Plots of medium or large size are probably optimal for long term experiments with forest trees, if all sources of costs in such experiments are taken into account.

The PDF includes a summary in English and Finnish.

  • Stern, ORCID ID:E-mail:
article id 4776, category Article
K. Stern. (1968). Überlegungen zur optimalen Teilstückgrösse in Feldversuchen mit Waldbäumen. Silva Fennica vol. 2 no. 4 article id 4776. https://doi.org/10.14214/sf.a14561
English title: Some considerations on optimal plot size in field experiments with forest trees.

18 permanent sample subplots of the Swedish and the Hassian Forestry Institute, each measured in equal intervals for several decades, were divided into subplots of different size. An analysis of variance was calculated for every set of subplot size. The development of intraclass-correlations over years and over different sizes of subplots could be explained if three different correlations were assumed: soil-correlation, correlations from irregular distribution of the trees, and correlation resulting from competition. Intraclass-correlations were positive or negative depending on dominance of one or two of these correlations.

An explanatory simultation study of competitional variance showed the effect of the degree of competitional correlations on the variance of means of subplots of different sizes. If this coefficient was small, all variances of subplots means within the range investigated became larger than expected in experiments without competition, with larger coefficients the variances of means of the smaller subplots became smaller, those of larger subplots larger than expected.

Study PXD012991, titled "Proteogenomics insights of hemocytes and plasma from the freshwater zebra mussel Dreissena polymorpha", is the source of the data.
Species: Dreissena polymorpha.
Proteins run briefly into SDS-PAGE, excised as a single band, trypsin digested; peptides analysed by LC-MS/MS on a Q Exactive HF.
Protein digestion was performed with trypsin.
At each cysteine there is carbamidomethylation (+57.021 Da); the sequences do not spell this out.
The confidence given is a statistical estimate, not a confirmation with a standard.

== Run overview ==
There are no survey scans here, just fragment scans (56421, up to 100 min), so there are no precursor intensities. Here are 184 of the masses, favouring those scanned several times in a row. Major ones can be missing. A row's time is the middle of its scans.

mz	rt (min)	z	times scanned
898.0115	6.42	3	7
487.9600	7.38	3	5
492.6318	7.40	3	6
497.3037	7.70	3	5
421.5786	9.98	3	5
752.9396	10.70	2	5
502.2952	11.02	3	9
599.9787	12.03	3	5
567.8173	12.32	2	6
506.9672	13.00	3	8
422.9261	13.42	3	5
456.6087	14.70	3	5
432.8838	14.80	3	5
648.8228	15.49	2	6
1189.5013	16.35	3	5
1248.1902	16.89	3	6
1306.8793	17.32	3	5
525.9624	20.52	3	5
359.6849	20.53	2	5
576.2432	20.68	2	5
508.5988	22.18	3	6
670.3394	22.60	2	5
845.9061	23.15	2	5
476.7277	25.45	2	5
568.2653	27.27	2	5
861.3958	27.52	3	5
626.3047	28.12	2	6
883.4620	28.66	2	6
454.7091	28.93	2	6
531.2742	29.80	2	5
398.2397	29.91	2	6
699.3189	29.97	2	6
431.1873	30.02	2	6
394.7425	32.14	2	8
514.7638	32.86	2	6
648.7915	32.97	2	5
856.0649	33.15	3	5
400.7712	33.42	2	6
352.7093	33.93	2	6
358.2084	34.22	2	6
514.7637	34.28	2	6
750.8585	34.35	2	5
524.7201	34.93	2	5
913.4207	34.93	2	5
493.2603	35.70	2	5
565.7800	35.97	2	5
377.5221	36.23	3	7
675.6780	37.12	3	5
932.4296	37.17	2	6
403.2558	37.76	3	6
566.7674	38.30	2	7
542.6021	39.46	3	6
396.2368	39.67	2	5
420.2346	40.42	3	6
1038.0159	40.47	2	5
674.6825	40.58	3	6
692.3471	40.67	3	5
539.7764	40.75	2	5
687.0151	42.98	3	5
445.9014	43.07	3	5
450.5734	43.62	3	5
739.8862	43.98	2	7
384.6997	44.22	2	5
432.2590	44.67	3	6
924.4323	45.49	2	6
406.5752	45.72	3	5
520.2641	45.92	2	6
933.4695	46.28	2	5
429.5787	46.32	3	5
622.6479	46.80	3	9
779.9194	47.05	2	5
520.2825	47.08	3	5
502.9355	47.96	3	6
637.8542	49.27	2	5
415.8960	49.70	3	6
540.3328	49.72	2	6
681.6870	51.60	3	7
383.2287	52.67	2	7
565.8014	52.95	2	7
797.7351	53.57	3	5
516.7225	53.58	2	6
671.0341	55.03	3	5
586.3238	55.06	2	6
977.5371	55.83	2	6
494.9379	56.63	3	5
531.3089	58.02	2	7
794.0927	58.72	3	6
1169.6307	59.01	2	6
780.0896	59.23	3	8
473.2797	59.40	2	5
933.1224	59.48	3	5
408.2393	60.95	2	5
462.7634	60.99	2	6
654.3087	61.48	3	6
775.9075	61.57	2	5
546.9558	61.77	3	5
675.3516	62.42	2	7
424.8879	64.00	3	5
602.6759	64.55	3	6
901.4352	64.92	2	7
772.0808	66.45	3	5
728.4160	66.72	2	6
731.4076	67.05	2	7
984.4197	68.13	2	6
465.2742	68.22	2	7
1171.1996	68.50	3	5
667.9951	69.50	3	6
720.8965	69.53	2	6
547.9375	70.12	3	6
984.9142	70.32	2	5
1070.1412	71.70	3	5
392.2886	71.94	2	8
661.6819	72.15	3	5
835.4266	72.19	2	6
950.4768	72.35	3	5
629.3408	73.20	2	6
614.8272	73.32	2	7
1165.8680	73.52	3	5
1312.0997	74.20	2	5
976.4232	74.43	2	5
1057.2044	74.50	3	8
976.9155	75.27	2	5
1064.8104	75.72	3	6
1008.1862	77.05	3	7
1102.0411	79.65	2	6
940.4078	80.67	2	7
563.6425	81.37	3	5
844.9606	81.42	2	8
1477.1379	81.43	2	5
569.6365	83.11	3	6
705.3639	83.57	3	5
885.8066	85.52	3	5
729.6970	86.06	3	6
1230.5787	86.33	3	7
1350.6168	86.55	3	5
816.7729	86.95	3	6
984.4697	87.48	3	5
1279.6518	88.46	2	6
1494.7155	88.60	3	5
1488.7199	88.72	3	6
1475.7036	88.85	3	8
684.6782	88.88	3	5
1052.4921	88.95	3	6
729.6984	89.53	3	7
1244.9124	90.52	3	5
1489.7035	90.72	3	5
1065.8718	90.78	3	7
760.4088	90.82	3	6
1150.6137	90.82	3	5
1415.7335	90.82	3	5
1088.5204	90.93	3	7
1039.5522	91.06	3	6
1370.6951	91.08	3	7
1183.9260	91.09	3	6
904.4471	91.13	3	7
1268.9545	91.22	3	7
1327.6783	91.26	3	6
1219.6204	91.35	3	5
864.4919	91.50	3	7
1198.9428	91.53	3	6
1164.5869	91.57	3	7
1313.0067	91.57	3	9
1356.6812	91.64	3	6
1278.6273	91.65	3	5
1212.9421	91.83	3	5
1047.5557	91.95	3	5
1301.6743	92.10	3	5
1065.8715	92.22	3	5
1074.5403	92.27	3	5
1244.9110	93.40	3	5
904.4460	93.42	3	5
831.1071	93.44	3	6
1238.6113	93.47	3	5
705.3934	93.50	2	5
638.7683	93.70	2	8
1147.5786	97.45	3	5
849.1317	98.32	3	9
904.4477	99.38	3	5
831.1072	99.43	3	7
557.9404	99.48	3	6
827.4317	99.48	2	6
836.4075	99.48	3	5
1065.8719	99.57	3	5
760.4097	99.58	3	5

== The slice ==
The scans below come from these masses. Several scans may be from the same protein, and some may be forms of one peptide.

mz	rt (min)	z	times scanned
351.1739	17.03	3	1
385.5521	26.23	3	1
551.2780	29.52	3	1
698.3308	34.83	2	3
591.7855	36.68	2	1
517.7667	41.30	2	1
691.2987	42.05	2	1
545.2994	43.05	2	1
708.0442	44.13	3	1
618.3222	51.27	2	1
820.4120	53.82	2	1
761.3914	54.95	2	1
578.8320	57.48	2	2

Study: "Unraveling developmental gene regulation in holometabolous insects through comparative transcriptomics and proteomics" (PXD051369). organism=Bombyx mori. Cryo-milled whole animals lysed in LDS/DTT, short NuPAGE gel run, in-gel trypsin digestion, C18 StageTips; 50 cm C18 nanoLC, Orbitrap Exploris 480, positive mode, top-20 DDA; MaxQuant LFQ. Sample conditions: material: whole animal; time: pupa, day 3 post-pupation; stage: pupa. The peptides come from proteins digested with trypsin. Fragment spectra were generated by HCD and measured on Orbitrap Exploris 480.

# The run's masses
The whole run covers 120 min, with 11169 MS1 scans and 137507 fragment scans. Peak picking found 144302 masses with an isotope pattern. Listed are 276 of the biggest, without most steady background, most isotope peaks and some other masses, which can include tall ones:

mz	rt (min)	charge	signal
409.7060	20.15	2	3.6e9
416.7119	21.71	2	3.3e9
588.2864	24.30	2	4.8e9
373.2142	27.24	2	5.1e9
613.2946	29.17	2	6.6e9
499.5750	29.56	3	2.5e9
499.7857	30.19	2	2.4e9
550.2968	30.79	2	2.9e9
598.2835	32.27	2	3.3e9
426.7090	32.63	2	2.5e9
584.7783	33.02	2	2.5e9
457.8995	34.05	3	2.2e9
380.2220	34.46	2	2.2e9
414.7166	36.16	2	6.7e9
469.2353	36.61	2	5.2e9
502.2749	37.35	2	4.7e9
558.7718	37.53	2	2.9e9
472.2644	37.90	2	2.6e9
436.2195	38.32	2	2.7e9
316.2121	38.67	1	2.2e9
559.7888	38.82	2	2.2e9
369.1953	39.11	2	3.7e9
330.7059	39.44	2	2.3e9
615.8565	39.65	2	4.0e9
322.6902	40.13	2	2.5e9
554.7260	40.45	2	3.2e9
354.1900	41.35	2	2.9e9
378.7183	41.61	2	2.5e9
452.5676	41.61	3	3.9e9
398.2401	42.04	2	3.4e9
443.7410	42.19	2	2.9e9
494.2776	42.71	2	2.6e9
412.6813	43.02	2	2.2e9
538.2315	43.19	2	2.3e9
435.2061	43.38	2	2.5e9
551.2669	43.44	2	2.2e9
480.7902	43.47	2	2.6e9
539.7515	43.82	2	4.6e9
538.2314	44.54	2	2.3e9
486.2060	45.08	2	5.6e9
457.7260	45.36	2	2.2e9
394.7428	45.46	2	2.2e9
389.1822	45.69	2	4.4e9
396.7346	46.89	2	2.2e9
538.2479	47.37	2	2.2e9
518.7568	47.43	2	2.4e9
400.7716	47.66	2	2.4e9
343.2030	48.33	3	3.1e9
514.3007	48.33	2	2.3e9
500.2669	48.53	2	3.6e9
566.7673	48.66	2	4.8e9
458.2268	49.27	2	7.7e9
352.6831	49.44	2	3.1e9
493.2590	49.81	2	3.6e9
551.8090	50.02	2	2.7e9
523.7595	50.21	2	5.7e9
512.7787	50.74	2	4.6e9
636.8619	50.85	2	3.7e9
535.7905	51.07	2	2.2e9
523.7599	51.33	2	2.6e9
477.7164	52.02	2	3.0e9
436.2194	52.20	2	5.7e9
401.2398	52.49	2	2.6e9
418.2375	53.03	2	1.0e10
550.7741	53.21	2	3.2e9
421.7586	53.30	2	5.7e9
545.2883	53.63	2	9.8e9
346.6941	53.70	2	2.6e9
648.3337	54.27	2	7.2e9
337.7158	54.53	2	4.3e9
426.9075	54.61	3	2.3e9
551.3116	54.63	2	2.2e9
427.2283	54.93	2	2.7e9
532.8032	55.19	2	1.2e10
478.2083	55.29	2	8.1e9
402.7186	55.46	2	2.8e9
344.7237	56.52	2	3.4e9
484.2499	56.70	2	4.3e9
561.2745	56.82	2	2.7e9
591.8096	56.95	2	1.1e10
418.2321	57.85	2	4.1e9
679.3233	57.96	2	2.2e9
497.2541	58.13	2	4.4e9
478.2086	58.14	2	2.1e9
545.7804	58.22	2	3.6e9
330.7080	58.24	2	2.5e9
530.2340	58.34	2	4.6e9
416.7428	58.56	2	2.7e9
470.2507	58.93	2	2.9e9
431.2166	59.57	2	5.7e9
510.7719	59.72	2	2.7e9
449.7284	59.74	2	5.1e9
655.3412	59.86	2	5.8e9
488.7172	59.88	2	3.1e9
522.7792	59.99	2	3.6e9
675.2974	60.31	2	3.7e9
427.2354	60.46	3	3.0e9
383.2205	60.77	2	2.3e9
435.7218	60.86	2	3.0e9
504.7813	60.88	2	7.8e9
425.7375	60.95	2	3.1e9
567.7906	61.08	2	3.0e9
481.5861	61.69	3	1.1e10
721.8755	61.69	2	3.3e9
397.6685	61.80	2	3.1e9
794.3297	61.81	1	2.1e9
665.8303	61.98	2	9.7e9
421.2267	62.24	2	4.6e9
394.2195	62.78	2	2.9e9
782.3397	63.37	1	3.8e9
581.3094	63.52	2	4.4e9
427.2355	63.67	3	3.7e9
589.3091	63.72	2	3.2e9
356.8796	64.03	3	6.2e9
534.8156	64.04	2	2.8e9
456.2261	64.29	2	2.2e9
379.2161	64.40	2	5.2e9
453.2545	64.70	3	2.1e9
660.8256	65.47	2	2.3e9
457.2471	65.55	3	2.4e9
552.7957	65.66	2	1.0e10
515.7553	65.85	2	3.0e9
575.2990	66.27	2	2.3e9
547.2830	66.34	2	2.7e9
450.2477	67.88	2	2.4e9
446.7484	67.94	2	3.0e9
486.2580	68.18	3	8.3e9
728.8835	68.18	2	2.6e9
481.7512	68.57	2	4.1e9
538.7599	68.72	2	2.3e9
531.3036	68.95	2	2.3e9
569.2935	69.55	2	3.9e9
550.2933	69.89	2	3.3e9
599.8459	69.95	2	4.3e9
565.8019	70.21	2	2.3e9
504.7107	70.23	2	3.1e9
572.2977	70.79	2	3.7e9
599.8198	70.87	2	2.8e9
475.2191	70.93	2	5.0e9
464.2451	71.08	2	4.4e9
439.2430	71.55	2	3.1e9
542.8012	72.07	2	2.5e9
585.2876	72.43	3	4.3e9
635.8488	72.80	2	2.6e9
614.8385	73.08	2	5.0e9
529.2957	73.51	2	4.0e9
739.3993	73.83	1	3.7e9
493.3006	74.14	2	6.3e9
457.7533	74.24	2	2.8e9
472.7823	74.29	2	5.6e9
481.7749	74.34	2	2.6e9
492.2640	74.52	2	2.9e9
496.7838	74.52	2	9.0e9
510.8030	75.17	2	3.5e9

Plots of medium or large size are probably optimal for long term experiments with forest trees, if all sources of costs in such experiments are taken into account.

The PDF includes a summary in English and Finnish.

  • Stern, ORCID ID:E-mail:
article id 7550, category Article
Aarne Nyyssönen, Pentti Roiko-Jokela, Pekka Kilkki. (1971). Studies on improvement of the efficiency of systematic sampling in forest inventory. Acta Forestalia Fennica no. 116 article id 7550. https://doi.org/10.14214/aff.7550

Emphasis was laid on the finding of regression equations to indicate the dependence of standard error upon various variables in systematic sampling. As a result, the size of sample for a given precision could be computed, under varying alternatives of sample plot size and type. Another task was that of examining inventory costs by means of time studies. On combination of the results in regard to the sample size and survey time, the relative efficiency of different alternatives could be discussed, with a view to the precision of the total volume of growing stock.

The PDF includes a summary in Finnish.

  • Nyyssönen, ORCID ID:E-mail:
  • Roiko-Jokela, ORCID ID:E-mail:
  • Kilkki, ORCID ID:E-mail:
article id 7550, category Article
Aarne Nyyssönen, Pentti Roiko-Jokela, Pekka Kilkki. (1971). Studies on improvement of the efficiency of systematic sampling in forest inventory. Acta Forestalia Fennica no. 116 article id 7550. https://doi.org/10.14214/aff.7550

Emphasis was laid on the finding of regression equations to indicate the dependence of standard error upon various variables in systematic sampling. As a result, the size of sample for a given precision could be computed, under varying alternatives of sample plot size and type. Another task was that of examining inventory costs by means of time studies. On combination of the results in regard to the sample size and survey time, the relative efficiency of different alternatives could be discussed, with a view to the precision of the total volume of growing stock.

The PDF includes a summary in Finnish.

  • Nyyssönen, ORCID ID:E-mail:
  • Roiko-Jokela, ORCID ID:E-mail:
  • Kilkki, ORCID ID:E-mail: